In an attempt to keep homeless people out of a city park, Honolulu City Council members decided to close it.
Their cited reason was that the park was “underutilized by the community.” But in the same breath, they acknowledged concrete planters and dividers within the park provided cover and support for camping structures that are often present.
From the sound of it, the park is well utilized by the community. They are just not the specific community members the city council favors.
Council members and residents of the nearby apartment building would like to see this park paved over and turned into more space for the adjacent fire station to operate out of.
Of course, removing access to an area that homeless people frequent will not magically make the people themselves disappear. Closing the park is a short-sighted “solution” that serves no one.
Unfortunately, this is not the first time that officials in Honolulu have chosen to shut down everything to avoid dealing with an issue.
Late last year, they closed three parks that were home to a significant number of homeless camps for “maintenance.” For two months. Simultaneously.
Since Hawaiian parks are typically open year-round, they don’t get the “offseason” in the winter to recover naturally like mainland parks. So closing Hawaiian parks must be done for maintenance purposes. That said, choosing three parks with large homeless populations and choosing to close them all at the same time, for an extended period isn’t exactly subtle. Honolulu’s maintenance crews must have stretched themselves pretty thin repairing all those parks at once.
This summer they closed another park that was frequented by homeless members of the community, with plans to station a security guard at the park once it reopens.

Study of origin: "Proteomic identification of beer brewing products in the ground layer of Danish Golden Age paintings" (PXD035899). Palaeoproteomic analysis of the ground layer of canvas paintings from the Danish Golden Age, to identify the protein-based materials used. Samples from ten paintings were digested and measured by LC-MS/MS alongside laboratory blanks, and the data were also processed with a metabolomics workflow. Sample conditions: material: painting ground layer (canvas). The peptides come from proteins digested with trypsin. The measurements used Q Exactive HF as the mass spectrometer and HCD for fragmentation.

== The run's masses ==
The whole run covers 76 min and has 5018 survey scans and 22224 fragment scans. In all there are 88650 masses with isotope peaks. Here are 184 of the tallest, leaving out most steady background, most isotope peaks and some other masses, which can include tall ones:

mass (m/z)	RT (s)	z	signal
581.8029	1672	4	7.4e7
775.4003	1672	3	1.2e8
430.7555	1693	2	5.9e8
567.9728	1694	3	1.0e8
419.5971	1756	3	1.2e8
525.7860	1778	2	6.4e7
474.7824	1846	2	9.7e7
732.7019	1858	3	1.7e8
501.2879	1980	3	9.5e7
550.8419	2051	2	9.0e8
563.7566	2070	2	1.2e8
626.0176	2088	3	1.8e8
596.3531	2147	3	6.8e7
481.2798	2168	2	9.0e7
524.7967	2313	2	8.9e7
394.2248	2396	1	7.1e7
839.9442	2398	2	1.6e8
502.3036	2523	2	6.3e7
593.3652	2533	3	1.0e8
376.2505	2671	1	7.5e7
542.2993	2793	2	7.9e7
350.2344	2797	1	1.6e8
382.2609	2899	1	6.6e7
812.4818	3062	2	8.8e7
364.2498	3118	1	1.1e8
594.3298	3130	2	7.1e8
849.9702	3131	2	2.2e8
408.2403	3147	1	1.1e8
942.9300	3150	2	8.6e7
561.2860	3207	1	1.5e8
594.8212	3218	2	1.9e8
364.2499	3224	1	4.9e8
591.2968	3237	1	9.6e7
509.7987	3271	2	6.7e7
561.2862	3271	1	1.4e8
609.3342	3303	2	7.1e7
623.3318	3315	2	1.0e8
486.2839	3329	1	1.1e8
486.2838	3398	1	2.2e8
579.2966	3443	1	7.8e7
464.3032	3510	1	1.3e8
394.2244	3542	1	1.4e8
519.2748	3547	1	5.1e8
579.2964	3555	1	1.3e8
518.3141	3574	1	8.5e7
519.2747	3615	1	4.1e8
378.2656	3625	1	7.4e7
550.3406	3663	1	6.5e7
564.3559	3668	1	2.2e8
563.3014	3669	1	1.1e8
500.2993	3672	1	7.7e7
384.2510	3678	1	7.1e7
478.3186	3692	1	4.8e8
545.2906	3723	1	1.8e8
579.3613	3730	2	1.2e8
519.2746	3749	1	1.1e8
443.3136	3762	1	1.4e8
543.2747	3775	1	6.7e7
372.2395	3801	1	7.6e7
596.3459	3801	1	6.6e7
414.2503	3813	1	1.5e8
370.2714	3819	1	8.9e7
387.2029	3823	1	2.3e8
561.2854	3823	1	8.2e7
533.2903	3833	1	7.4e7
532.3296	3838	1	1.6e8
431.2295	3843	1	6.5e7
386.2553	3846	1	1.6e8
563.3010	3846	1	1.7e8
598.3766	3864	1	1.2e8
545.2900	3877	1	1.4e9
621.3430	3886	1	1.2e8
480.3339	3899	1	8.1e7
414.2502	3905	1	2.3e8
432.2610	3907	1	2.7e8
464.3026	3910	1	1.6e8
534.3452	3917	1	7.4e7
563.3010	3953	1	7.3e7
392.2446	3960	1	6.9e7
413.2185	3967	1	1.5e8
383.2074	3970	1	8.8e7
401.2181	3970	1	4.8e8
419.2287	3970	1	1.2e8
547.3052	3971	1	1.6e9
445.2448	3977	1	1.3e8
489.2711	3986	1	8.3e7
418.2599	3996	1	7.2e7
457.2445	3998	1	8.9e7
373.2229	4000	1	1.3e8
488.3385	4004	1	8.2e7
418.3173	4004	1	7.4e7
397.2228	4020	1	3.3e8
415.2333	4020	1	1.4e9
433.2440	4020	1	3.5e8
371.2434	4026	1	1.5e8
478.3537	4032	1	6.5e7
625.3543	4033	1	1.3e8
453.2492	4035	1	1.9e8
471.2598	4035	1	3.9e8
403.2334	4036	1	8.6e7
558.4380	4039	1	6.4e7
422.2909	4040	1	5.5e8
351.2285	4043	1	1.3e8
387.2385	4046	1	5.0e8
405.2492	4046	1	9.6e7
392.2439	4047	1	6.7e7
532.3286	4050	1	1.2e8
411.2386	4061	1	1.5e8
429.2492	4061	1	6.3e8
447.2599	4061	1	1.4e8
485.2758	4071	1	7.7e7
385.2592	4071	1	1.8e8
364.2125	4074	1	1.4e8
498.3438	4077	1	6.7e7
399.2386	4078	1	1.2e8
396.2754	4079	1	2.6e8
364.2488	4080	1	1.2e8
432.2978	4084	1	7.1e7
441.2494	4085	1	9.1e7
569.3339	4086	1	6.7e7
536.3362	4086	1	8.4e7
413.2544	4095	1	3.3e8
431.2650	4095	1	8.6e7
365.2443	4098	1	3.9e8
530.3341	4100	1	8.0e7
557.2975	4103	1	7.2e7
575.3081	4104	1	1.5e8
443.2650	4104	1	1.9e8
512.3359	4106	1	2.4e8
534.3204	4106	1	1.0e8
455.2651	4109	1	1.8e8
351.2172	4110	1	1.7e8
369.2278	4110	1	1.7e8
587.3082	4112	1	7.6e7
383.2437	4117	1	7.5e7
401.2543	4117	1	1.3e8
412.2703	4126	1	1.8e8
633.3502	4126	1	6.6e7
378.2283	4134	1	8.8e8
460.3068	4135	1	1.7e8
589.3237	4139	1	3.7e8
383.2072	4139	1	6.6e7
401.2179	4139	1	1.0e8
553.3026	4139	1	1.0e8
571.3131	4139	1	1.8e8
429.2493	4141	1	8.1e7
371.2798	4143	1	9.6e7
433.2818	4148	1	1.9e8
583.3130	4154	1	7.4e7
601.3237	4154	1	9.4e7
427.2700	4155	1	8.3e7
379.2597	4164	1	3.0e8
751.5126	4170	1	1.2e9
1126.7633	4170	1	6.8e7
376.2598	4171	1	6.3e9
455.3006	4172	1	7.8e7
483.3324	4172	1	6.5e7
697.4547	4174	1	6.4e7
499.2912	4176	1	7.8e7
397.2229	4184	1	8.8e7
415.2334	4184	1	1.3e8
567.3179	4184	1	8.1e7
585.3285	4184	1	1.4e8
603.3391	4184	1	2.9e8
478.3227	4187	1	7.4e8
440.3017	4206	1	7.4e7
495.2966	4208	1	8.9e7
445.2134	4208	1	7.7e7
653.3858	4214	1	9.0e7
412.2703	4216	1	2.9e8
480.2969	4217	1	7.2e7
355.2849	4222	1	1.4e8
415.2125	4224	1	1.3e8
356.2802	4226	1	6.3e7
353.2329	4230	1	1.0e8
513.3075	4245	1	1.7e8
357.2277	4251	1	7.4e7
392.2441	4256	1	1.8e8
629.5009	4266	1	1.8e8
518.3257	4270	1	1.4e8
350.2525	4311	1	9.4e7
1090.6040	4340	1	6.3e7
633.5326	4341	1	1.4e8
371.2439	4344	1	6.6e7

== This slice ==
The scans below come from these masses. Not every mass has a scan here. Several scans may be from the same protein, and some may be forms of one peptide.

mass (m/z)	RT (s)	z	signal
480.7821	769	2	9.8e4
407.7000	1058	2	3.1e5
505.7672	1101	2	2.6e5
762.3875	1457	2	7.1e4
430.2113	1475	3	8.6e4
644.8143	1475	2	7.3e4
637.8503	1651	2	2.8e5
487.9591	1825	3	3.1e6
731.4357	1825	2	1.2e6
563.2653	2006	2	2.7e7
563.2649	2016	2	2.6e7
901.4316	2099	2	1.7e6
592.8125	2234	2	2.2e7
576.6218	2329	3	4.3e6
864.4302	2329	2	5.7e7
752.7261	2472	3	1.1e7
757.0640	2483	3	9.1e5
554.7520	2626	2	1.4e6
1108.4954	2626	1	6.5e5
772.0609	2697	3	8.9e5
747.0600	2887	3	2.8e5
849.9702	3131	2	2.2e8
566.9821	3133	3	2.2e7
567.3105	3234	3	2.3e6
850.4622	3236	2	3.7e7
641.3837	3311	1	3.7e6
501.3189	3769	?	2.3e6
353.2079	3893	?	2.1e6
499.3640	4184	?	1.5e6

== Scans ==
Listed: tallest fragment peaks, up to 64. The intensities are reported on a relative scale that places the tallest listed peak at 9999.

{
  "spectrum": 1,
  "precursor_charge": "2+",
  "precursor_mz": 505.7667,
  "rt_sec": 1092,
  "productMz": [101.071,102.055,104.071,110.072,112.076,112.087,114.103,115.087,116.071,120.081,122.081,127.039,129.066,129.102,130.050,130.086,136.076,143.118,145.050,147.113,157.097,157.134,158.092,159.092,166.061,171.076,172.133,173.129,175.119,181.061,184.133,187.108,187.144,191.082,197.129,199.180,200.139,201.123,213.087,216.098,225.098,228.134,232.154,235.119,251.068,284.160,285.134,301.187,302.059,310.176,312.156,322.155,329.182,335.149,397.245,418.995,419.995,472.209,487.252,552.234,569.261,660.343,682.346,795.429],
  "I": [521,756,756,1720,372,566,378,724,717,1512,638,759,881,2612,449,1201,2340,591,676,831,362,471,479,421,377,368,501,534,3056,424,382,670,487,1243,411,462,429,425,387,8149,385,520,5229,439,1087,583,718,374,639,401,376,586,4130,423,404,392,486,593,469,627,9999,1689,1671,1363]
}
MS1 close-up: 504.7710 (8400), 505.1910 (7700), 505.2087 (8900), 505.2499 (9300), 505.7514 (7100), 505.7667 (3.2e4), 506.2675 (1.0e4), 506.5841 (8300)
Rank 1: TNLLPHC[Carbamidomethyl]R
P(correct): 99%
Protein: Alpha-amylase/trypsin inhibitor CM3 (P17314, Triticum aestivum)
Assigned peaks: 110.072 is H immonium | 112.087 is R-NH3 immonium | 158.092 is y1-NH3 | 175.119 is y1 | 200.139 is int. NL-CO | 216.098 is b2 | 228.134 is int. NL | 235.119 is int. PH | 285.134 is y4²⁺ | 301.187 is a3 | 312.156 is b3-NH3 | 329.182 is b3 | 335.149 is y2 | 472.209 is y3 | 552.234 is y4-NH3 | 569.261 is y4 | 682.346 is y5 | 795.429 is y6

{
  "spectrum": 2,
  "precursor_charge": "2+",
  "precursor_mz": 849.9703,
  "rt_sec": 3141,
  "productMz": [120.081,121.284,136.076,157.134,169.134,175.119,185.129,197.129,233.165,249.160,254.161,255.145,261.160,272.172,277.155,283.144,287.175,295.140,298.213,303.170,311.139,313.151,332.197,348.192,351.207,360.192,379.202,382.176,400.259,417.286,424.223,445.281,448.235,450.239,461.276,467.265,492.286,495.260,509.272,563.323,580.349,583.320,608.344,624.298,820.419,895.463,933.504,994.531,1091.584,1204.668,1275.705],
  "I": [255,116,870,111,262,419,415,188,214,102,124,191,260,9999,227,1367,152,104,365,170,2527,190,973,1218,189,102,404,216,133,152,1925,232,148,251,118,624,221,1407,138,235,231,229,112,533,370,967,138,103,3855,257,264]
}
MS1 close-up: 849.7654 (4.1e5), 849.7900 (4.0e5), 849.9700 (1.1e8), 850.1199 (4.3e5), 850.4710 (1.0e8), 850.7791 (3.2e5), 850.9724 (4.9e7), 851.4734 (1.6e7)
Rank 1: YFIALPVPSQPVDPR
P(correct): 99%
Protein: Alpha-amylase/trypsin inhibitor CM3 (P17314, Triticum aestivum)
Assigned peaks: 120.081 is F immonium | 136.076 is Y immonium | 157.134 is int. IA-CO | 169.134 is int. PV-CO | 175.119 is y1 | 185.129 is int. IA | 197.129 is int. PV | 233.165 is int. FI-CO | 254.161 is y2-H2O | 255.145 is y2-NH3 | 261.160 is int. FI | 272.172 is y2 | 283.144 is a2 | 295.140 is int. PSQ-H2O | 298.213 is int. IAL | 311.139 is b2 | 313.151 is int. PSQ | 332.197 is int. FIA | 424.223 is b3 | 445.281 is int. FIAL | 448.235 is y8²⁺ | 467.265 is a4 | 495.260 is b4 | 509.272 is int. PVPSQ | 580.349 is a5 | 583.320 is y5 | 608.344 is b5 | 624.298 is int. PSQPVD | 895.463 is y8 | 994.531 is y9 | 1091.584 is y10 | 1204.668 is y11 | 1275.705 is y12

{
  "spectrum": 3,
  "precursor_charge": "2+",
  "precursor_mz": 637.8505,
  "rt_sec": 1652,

What’s different about this most recent closure is that there isn’t any plan for opening it up again.
It’s clear Honolulu’s leaders are willing to take drastic action to keep their homeless neighbors out of sight and out of mind.
What’s not clear is what exactly they hope to accomplish by closing these parks.
They must realize that closing and reopening parks all over the city is just playing a cruel shell game with people’s lives. Close one park, and the people who live there will be forced to move somewhere else. Until that location is closed, then they have to move again. Once that park closes, they’ll have to move again, possibly ending up back in the original park, but not for long. And on and on it goes.
What does this accomplish?
Focusing on getting people into housing is a better use of resources. It certainly beats forcing them to pick up and move to a different outdoor location every few months. Closing parks hurts both homeless and housed people who benefit from using them. So why does the Honolulu City Council keep doing it?
If Honolulu’s problem is the overuse of its parks by overnight campers, the solution isn’t to shut them down completely. Rather, provide people with viable alternatives.
When housing is made available, people will naturally move away from the subpar living conditions offered by public parks. You won’t need to do sweeps, give out citations, or make any arrests.
The people living in Honolulu’s parks aren’t there because they just really love parks. They are camping out in Honolulu’s parks because they have nowhere else to go. They’ve fallen through every safety net we currently offer. Shelters are not an option and promises of supportive housing have not yet panned out for them.
You don’t need to threaten, fine, or force these people out of the only homes available to them. What they need is real housing. Four dry walls and a roof overhead beats a damp tent or tarp any day of the week.
Try offering people that, with support to make their transition into housing as smooth as possible. Then you’ll have more vacant park space than you know what to do with.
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